Methyl Ethel’s new album Triage, released today, is a shimmering, groove-laden reverie. It overcomes the burden of expectation put upon it by the success of the band’s ubiquitous 2017 single Ubu – which placed fourth in the Triple J Hottest 100 that year – to arrive fully formed as an Australian psych-pop masterpiece that only briefly touches the temporal plane in favour of celestial wanderings and psychological spelunking.
“I'm a dreamer, you know,” says Methyl Ethel’s creator, Perth musician Jake Webb. “Joe Strummer [lead vocalist of seminal English punk band the Clash] wouldn't like my music. It's not activating, or it's not a call to arms. It's ponderings – musings on the deep dark void.”
Triage is a cryptic record. Like a strobe light firing, there are brief moments of clarity that are quickly consumed by something stuttering and confusing. Like many musicians Webb’s loath to discuss the subject matter of his songs, preferring to let the listener come to their own conclusions; initially he tries to avoid talking about the songs’ meanings, playing the craftsman with talk of chord progressions and musical theory, before relenting to admit the songs’ emotional underpinnings.
“It's all tied up in people that I know, and real things, and so in that way, to correct myself, it's absolutely an outlet for these things,” says Webb.
“Sometimes things can fuck you up so much, but you know the whole time that it's not even that serious, but goddamn it feels real and shakes you and other people up for a long time,” says Webb about the track All The Elements.
Methyl Ethel is essentially Webb’s solo project. While he tours with a band, he played all of the instruments on Triage himself and recorded the album in his home studio in Perth – only getting help to mix and master it in New York and London. Almost all the songs on the record appear to be about relationships of some sort, but it’s hard to say if the lyrics’ questions are being asked of someone else or Webb himself. Those real-life stories are sometimes punctuated by literary pronouncements and philosophical musings, like one passage on the track Real Tight:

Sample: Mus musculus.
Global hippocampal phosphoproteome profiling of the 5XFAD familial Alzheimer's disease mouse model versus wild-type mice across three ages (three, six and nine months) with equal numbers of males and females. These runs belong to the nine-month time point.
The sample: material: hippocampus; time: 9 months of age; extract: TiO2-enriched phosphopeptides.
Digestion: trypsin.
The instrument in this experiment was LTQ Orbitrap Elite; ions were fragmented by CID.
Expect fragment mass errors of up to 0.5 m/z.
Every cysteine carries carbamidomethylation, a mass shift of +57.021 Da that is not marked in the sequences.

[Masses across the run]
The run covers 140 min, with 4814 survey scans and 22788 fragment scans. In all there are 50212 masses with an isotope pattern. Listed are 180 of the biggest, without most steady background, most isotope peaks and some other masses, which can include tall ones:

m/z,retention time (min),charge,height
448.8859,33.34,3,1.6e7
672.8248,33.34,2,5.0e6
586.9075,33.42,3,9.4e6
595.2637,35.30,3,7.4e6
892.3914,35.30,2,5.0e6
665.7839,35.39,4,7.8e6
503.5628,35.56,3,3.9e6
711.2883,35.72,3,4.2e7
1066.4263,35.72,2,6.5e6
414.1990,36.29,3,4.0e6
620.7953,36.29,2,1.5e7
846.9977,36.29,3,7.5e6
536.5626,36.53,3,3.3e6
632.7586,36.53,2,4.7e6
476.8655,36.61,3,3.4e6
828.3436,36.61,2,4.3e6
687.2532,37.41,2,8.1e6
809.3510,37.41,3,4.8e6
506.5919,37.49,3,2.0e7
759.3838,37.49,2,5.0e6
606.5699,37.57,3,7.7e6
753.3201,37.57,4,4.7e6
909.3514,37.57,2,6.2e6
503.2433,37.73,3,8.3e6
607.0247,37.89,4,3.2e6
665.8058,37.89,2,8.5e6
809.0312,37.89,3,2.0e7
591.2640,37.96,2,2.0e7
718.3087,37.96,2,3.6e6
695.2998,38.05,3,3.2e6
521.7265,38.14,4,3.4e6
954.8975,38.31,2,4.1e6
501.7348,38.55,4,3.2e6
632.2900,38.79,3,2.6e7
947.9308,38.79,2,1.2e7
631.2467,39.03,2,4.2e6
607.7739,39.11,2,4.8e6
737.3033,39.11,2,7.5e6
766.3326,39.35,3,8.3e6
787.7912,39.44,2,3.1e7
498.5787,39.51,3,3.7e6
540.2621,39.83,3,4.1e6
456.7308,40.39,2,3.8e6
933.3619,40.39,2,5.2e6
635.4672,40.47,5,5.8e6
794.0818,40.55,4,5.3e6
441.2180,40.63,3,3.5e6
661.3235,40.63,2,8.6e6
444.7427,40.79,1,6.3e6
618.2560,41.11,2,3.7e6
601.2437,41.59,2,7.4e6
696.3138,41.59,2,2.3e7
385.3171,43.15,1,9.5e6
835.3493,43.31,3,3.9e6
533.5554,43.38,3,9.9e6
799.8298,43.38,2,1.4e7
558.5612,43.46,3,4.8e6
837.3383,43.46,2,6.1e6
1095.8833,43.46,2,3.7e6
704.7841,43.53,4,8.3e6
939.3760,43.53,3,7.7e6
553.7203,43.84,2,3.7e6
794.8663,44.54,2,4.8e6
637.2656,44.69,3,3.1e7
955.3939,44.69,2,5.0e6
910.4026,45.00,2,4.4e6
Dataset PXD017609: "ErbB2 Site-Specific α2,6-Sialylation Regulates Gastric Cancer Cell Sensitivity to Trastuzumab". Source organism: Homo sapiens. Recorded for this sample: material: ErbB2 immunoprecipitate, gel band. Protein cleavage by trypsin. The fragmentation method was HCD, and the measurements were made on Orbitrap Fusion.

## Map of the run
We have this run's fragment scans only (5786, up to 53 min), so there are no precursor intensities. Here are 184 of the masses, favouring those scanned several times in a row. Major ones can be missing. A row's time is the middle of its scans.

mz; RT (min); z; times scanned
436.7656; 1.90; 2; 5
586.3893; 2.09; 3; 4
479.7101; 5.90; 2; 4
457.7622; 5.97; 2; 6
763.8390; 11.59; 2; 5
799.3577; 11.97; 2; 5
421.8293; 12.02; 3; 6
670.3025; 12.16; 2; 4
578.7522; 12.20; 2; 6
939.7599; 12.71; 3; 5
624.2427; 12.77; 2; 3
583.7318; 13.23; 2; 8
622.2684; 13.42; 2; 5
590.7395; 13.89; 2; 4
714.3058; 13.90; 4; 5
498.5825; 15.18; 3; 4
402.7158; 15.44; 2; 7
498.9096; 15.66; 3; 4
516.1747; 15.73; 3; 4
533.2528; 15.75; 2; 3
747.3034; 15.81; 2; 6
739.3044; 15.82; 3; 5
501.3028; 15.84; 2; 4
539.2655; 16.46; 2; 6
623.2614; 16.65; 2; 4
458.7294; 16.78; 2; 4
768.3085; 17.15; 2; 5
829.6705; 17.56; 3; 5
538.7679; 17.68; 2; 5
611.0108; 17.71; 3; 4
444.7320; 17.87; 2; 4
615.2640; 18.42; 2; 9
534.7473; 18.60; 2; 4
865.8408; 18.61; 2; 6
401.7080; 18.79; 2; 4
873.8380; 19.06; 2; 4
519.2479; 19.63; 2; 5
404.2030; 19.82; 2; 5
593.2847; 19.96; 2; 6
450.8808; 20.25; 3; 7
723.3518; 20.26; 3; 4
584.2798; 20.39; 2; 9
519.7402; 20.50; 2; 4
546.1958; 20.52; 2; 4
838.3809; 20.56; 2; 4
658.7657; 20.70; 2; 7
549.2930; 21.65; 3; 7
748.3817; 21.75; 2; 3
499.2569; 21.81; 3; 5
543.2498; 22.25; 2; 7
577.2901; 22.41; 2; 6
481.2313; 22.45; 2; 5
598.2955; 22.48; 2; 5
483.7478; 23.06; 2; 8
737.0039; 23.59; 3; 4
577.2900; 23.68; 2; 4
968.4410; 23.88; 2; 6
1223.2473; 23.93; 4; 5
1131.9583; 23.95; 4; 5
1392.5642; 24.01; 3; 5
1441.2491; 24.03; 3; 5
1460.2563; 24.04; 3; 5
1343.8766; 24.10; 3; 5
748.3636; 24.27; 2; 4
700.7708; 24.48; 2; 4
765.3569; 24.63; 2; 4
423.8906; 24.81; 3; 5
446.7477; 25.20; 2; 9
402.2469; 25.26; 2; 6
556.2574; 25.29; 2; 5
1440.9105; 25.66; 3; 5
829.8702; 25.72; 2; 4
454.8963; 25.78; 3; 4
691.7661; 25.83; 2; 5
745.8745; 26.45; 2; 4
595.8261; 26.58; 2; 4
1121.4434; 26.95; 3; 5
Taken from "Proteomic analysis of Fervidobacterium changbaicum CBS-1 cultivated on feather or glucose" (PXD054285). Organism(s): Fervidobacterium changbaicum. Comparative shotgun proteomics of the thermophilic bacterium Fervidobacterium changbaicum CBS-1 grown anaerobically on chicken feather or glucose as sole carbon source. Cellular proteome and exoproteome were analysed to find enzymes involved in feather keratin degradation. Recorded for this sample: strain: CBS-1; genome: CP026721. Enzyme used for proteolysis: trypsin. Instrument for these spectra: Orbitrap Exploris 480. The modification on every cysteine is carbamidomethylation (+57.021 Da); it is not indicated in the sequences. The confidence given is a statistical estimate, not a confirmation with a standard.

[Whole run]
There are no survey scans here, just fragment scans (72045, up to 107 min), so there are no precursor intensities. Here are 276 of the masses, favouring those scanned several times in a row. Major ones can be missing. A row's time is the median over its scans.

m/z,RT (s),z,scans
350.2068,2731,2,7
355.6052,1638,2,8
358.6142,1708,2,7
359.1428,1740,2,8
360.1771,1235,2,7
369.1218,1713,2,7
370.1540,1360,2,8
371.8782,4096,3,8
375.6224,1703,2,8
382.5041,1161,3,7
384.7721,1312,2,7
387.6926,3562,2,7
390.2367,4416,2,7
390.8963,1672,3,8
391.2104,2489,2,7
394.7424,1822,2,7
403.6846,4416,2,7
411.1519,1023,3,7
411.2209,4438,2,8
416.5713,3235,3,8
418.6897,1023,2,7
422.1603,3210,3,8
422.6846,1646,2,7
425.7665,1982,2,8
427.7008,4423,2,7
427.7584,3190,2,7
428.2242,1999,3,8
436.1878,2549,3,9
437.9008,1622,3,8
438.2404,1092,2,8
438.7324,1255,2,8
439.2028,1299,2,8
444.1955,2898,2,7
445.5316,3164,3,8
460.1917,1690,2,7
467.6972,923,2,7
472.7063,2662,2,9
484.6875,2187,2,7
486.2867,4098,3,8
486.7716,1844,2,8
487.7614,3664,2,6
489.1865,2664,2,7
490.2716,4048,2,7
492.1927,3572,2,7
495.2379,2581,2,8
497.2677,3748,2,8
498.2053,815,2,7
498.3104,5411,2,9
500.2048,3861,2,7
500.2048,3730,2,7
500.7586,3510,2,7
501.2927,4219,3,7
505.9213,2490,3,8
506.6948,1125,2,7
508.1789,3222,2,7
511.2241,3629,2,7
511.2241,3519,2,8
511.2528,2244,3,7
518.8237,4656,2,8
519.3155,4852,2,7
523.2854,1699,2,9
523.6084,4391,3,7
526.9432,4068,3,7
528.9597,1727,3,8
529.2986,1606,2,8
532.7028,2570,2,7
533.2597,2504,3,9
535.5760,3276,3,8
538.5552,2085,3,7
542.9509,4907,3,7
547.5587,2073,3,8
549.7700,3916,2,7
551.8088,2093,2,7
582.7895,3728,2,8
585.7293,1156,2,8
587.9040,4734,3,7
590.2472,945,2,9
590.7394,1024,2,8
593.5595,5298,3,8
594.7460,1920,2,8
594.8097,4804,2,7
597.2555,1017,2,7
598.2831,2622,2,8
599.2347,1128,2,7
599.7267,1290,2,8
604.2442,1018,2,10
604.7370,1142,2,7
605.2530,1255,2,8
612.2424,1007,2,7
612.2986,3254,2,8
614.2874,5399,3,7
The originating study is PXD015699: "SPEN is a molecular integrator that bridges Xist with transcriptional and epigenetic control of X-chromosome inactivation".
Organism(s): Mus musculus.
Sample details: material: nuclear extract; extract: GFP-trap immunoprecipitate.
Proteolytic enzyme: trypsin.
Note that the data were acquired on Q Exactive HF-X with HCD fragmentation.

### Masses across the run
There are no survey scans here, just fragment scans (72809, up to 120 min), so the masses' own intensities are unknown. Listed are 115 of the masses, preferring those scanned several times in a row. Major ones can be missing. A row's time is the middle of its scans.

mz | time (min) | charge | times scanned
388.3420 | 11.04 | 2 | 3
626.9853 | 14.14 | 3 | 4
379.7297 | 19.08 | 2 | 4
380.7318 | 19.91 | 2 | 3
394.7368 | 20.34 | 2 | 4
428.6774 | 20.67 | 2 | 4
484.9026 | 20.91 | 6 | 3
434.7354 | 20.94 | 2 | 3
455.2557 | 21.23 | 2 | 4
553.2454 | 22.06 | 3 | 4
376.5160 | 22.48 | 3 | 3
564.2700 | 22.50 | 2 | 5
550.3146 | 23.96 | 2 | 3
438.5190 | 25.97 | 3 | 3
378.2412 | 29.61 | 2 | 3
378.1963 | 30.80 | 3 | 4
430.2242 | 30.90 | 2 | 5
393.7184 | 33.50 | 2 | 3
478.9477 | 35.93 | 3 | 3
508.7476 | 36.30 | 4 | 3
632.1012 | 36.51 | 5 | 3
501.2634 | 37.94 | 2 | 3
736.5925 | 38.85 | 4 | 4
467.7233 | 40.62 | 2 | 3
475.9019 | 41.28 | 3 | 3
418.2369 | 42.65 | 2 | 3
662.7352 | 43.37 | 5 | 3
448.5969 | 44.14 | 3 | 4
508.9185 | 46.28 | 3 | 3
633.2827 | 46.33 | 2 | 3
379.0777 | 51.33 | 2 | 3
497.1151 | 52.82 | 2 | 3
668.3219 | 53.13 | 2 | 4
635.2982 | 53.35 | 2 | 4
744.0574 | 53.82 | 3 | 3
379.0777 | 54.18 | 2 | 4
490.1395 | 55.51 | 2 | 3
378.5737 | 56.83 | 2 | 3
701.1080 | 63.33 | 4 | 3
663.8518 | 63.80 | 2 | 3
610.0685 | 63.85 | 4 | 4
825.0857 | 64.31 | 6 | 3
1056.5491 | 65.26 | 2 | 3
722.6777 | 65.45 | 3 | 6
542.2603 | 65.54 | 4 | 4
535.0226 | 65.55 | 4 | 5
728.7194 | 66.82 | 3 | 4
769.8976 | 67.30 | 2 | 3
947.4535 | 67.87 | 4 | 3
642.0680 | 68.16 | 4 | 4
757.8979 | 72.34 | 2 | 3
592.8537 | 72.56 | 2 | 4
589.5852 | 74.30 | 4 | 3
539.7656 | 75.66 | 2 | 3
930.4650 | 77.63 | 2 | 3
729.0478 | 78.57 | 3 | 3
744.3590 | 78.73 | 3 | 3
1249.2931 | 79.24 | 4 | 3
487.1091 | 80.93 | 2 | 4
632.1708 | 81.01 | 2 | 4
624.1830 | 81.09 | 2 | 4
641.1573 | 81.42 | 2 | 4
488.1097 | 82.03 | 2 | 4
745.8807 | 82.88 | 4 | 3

I don’t want to be, left behind / Do you want to be? / I want you now / So I’ve got to shout it / Volition! / Got to do the right thing, tonight
Volition is a foundational concept of existentialism. It describes consciously using one’s own will to come to a decision, or to create simply by willing. During his university days Webb would carry around books by the French existentialist Jean-Paul Sartre. It’s a clichéd image for the ages – the young, earnest creative desperately trying to assert his individuality in a world that demands conformity.
“To be honest, I probably wanted to carry around a JPS book with me to lectures and tutorials to maybe seem a little more cultured,” says Webb, jokingly.
“What I personally get out of his writing, it's like a real, deep introspection. It's a lot of reading of a very mundane existence,” says Webb. “[It’s] the looking inwards ... and I guess the despairing that I find beautiful. People caught up in not even highly complicated situations [that are] just bearing down on them.”
Across Methyl Ethel’s three albums, that earnestness is reinforced by Webb’s yearning upper register, and music videos that play with rote surrealist and dadaist motifs – some of which could easily be considered trite if it weren’t for Webb’s impish sense of humour. Watching the video for Ubu, as Webb and his white-overall-wearing band mates walk around brutalist spiral staircases, you get a smattering of the same weirdness that prompted David Bowie’s flying-eagle mime routine at the last ever Ziggy Stardust concert. But Webb’s happy to poke fun at himself.
“Well we can't be too serious about our own music, really. It's fun. I'm not here in the cold drinking cups of black coffee and sweating about the details the whole time,” says Webb. “I've grown to realise that not many people get these jokes that I'm putting into my songs all the time.”
He’s right that those personal jokes are hard to see through some of the knottier jams on Triage such as Post-Blue and Scream Whole, which are fuelled by discord and unease. The album feels like a constant battle between sincerity and impenetrability. Thick funk bass lines are buried beneath labyrinthine arrangements and Webb’s singing voice frequently abandons enunciation in favour of melody or a coating of reverb. He says American musician Scott Walker – who began his career as an orchestral troubadour only to become a discordant experimentalist – is a major influence.
“Only through learning about him or listening to his music did I think about that crossover between disharmony and the pop song and experimental work. And although a lot of it is a little too cerebral, in the magical moments it's something that I think has burrowed into my brain … to push toward and pull away from something at the same time,” says Webb.
But after being consumed by disorientating darkness, a brief but swelling organ line on the album’s penultimate track What About the 37º? leads you to the exit of Sartre’s psychological Parisian catacombs. Your irises, expanded to their limits by the all-encompassing blackness, are overwhelmed by brightness. On Triage you may feel like you’re trapped in a closed circuit of self-examination, but just around the corner is a light at the end of the tunnel, and it’s an exultant release.
Sat June 15 – The Astor, Mount Lawley
Fri June 21 – The Forum Theatre, Melbourne
Sat June 22 – Enmore Theatre, Newtown
Thu June 27 – The Gov, Hindmarsh
Friday June 28 – The Triffid, Newstead
Special thanks go to the Royal Botanic Gardens Melbourne for its help producing this story.